More than two dozen DFL legislators — nearly all from the suburbs — have signed onto a bill that would attempt to put permanent brakes on a highly contentious, planned copper-nickel mining facility near Ely that could bring upwards of 2,000 new jobs to northeast Minnesota.
Critics of what would be Minnesota’s first copper-nickel facility, proposed by Twin Metals, argue that copper-nickel mining in the area would irreversibly pollute the environment in the nearby Boundary Waters Canoe Area. Supporters have said that Twin Metals has demonstrated its plant will use the best available technology to mitigate and prevent such pollution. The project remains up in the air as Twin Metals has sued the Biden administration over lease rights to the project.
Mining of any kind is already banned in the federally protected BWCA. But legislation introduced last week by Rep. Sandra Feist, DFL–New Brighton, and Sen. Kelly Morrison, DFL–Deephaven, would expand that ban to all state-owned land in the Rainy River Headwaters, which covers nearly 1.9 million acres in northeastern Minnesota. That area includes the proposed copper-nickel mining facility that Twin Metals has been working to open for more than a decade. Those opposing the Twin Metals mining project say it’s too close to the BWCA (one of the most visited wilderness areas in America) and would produce water pollution that will flow downstream in the Rainy River Headwaters watershed that touches the Boundary Waters.
Conspicuously absent from the list of sponsors for HF329/SF167 is a DFLer who represents a large portion of the Iron Range, considered the cradle of the mining community in Minnesota. No Republicans have signed on to the bill in either the House or Senate.
In 2019, Twin Metals submitted its mine plan to state and federal agencies, which triggered a scoping and environmental review process to thoroughly evaluate the proposal. And while federal government support for the project has been dependent on which party is in power, DFL sponsors of HF329/SF167 aren’t leaving that to chance.
“This bill leaves no loose ends or open questions about whether sulfide or copper mining will ever be permitted on state-owned lands in the Rainy River Headwaters portion of the Boundary Waters Watershed,” Rep. Feist said in a Tuesday press conference announcing the Boundary Waters Permanent Protection Act. The bill has been referred to environment and natural resources committees in the state House and Senate, but hearings have not been scheduled.
More than 20 DFL legislators in the House and Senate have signed onto the bill as sponsors, nearly all of them representing areas in the Twin Cities. Missing from the sponsor list in the House is Rep. David Lislegard, DFL-Aurora, who represents a large swath of the Iron Range, where the mining economy has historically been regarded as a top priority for constituents. Requests for comment from Rep. Lislegard — who sits on the House Environment and Natural Resources Committee where the bill would receive its first hearing — weren’t returned this week.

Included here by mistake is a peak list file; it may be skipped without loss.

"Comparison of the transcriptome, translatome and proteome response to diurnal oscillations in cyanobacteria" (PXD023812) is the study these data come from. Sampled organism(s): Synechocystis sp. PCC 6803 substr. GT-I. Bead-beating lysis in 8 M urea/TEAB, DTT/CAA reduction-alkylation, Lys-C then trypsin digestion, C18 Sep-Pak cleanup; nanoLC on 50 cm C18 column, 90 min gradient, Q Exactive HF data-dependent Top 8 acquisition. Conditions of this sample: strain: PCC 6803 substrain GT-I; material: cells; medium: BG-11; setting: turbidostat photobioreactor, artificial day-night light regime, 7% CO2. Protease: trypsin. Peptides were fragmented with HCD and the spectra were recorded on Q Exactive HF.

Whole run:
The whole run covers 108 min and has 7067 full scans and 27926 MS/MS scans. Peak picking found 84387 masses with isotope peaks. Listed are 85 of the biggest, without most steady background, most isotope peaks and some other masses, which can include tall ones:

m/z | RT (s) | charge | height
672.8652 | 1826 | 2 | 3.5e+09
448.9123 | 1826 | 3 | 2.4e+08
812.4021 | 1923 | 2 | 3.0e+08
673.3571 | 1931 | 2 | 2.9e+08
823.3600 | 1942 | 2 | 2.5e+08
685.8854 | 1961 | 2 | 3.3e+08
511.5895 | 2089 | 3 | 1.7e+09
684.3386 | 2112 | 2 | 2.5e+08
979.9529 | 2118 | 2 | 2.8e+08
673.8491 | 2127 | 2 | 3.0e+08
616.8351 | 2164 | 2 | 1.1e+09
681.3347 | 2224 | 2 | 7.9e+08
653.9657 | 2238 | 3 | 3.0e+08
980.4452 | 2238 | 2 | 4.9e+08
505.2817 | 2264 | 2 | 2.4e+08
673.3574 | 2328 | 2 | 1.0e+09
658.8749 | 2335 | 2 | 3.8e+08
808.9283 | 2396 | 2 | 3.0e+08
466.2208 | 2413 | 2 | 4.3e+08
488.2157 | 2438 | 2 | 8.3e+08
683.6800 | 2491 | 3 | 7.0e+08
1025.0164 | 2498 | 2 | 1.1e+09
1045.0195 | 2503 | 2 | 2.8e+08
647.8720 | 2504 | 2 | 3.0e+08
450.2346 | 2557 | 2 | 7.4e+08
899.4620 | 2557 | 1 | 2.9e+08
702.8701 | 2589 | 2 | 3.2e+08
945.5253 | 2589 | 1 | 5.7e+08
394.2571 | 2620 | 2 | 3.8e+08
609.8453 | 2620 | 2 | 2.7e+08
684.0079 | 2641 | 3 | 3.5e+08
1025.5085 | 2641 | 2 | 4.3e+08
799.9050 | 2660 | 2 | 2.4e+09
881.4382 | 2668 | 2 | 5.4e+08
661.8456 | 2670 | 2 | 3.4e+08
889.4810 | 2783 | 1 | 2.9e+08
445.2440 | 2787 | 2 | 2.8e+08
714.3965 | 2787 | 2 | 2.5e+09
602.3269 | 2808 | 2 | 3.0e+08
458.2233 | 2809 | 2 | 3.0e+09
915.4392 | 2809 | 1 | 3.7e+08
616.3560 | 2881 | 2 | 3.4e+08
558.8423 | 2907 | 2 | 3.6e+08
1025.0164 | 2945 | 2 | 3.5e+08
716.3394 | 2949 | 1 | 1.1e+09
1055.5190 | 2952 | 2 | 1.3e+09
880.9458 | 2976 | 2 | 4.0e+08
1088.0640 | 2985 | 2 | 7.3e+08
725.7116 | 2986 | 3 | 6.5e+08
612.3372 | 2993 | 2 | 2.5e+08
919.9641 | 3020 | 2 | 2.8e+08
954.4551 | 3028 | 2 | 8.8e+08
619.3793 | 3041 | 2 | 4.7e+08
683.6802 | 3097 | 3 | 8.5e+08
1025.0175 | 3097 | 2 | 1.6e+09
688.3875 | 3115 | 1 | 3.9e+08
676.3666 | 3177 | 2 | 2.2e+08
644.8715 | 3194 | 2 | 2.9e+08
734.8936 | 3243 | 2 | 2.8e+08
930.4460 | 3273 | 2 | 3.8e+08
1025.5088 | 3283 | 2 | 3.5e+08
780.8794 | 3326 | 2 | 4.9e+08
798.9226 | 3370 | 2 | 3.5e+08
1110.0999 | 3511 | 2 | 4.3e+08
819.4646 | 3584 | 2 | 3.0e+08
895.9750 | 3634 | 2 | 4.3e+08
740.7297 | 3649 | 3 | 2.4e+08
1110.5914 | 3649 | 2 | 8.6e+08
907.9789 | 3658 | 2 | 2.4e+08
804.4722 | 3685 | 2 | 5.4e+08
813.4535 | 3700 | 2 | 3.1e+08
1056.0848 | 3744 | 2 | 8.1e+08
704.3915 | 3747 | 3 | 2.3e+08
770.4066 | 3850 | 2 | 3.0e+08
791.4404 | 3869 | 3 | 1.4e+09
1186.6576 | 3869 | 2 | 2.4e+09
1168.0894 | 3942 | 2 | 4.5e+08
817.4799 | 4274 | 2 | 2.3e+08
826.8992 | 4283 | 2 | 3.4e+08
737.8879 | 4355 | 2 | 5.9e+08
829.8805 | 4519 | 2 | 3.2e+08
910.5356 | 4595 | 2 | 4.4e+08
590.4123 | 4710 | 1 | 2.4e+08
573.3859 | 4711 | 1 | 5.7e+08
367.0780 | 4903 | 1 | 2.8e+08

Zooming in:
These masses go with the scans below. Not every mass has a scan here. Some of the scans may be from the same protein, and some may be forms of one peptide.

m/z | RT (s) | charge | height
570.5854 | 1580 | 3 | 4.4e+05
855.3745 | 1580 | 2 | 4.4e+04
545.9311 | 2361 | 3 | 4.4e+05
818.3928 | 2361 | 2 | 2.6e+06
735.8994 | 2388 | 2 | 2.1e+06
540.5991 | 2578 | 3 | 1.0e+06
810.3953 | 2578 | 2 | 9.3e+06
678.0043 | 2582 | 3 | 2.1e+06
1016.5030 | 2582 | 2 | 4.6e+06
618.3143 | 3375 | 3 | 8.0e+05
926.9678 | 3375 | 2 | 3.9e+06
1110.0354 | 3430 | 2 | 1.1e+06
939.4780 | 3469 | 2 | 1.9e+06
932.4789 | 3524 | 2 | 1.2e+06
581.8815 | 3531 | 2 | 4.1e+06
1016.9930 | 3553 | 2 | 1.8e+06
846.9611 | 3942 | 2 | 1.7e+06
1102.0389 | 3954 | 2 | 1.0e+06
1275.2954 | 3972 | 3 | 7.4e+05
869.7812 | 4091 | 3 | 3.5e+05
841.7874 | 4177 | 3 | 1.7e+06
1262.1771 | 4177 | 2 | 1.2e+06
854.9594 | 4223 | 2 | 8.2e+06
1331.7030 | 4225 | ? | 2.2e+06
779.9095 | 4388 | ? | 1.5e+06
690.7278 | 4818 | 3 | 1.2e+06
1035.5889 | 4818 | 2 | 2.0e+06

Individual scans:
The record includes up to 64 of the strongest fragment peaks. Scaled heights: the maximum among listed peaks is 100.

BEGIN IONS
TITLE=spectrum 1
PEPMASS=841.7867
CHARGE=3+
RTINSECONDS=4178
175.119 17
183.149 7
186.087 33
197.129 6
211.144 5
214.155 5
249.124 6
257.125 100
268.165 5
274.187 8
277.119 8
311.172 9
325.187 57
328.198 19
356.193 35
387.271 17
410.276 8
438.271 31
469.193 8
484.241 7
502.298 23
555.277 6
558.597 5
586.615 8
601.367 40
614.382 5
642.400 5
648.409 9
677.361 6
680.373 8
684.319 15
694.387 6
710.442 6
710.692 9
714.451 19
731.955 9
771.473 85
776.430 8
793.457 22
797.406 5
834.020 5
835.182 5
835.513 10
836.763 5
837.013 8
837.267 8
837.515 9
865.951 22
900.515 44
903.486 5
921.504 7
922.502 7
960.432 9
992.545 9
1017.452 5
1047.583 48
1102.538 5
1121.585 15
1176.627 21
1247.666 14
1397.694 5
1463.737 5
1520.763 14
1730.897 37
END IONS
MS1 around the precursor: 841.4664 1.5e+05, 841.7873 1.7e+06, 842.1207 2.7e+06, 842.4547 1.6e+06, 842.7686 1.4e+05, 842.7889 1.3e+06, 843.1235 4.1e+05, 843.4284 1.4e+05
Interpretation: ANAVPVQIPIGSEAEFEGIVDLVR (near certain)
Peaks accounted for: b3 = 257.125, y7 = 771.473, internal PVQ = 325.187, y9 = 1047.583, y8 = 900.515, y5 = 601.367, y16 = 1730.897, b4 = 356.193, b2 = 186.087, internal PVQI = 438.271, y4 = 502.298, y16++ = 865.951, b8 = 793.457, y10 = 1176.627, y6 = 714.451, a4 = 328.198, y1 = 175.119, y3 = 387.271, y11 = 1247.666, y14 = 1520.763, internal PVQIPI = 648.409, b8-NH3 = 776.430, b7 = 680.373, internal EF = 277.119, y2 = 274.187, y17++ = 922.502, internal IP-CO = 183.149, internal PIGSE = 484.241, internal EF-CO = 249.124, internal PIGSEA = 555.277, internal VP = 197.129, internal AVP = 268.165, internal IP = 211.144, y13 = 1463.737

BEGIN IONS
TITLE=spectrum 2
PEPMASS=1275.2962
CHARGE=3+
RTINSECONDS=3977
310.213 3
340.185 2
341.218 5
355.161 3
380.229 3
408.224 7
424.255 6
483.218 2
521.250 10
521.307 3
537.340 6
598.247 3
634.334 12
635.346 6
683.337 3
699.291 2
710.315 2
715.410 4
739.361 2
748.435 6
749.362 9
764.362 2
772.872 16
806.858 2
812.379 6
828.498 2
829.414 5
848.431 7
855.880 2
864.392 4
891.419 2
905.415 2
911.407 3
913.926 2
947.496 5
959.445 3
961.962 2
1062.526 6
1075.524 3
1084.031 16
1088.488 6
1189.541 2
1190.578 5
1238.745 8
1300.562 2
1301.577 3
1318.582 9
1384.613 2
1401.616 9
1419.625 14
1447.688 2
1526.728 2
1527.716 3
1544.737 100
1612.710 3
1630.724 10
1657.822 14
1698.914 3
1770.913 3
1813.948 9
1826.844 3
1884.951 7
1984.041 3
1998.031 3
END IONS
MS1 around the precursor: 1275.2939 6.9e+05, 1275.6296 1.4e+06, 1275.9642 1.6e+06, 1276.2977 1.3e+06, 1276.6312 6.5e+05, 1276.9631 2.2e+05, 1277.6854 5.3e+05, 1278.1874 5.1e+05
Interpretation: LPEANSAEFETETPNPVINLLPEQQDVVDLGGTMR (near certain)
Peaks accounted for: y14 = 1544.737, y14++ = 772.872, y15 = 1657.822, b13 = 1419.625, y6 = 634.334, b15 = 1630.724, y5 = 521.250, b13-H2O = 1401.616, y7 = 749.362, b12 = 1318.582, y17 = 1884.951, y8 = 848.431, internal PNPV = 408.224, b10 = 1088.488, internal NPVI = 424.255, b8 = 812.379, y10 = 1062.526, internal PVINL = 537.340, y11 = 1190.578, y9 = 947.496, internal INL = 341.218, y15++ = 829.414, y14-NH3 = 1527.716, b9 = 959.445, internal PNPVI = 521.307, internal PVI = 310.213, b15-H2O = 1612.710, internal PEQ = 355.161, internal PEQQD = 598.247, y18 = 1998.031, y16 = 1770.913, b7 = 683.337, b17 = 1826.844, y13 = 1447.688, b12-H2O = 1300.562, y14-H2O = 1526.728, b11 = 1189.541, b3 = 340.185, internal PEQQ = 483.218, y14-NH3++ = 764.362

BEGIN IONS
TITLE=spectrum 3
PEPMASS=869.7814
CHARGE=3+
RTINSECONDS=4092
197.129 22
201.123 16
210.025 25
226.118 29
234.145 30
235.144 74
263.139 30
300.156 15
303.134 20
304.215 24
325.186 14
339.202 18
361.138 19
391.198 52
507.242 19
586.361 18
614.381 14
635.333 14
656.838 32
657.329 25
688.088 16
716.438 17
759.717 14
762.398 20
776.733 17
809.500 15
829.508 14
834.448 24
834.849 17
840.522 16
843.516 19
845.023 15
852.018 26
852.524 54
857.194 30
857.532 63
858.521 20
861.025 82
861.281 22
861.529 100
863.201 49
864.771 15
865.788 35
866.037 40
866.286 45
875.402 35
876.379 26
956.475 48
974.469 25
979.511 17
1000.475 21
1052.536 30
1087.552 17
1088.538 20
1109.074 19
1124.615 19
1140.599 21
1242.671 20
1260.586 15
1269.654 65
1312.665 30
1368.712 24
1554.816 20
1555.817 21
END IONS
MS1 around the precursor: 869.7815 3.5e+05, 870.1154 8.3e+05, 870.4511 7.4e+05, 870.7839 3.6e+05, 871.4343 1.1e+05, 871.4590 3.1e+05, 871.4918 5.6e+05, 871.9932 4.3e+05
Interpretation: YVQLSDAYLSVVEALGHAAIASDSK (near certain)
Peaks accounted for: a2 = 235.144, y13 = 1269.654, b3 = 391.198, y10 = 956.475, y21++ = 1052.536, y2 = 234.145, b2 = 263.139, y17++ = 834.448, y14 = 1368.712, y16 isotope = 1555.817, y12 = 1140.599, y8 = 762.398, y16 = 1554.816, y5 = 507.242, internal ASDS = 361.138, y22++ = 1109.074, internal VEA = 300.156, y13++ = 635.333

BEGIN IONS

The list of those who have signed onto the bill, and those who haven’t, is telling, said Rep. Josh Heintzeman, R-Nisswa.
“I think [Lislegard’s] name being absent from the bill is a signal in and of itself,” said Heintzeman, Republican lead on the House Environment and Natural Resources Committee. “There are some difficult conversations happening in [the DFL] caucus in that subject area and the proof in the pudding will be whether these bills have hearings. My caucus is going to have a lot to say about this bill and we’re going to oppose it.”
Introduction of the proposed legislation at the Minnesota Capitol follows an unsuccessful push by Democrats in the federal Congress last year to pass a bill that would essentially have accomplished the same goal: to stop the Twin Metals facility from opening. Now that the Republicans control the U.S. House of Representatives, those who support a permanent mining ban in the Rainy River Headwaters area are placing their hopes in the state legislature.
But will the bill have enough support among key DFLers to earn a committee hearing, let alone reach a vote on the House or Senate floors? And would Gov. Tim Walz — who has expressed support for new mining facilities in Greater Minnesota, but has stopped short of saying he would support the Twin Metals facility near Ely — sign the legislation effectively banning the Twin Metals facility?
“I think many of us have been shocked to see the lip service that’s been paid (by Democrats and Walz) to the mining economy and community, only to see permitting for copper-nickel mining languish,” Rep. Heintzeman said. “While he will say he supports mining, Gov. Walz doesn’t seem to be able to move his agencies towards actually getting mining approved in those areas where it has met those high environment quality standards and gone through rigorous approval processes.”
Hank Long is a journalism and communications professional whose writing career includes coverage of the Minnesota legislature, city and county governments and the commercial real estate industry. Hank received his undergraduate degree at the University of Minnesota, where he studied journalism, and his law degree at the University of St. Thomas. The Minnesota native lives in the Twin Cities with his wife and four children. His dream is to be around when the Vikings win the Super Bowl.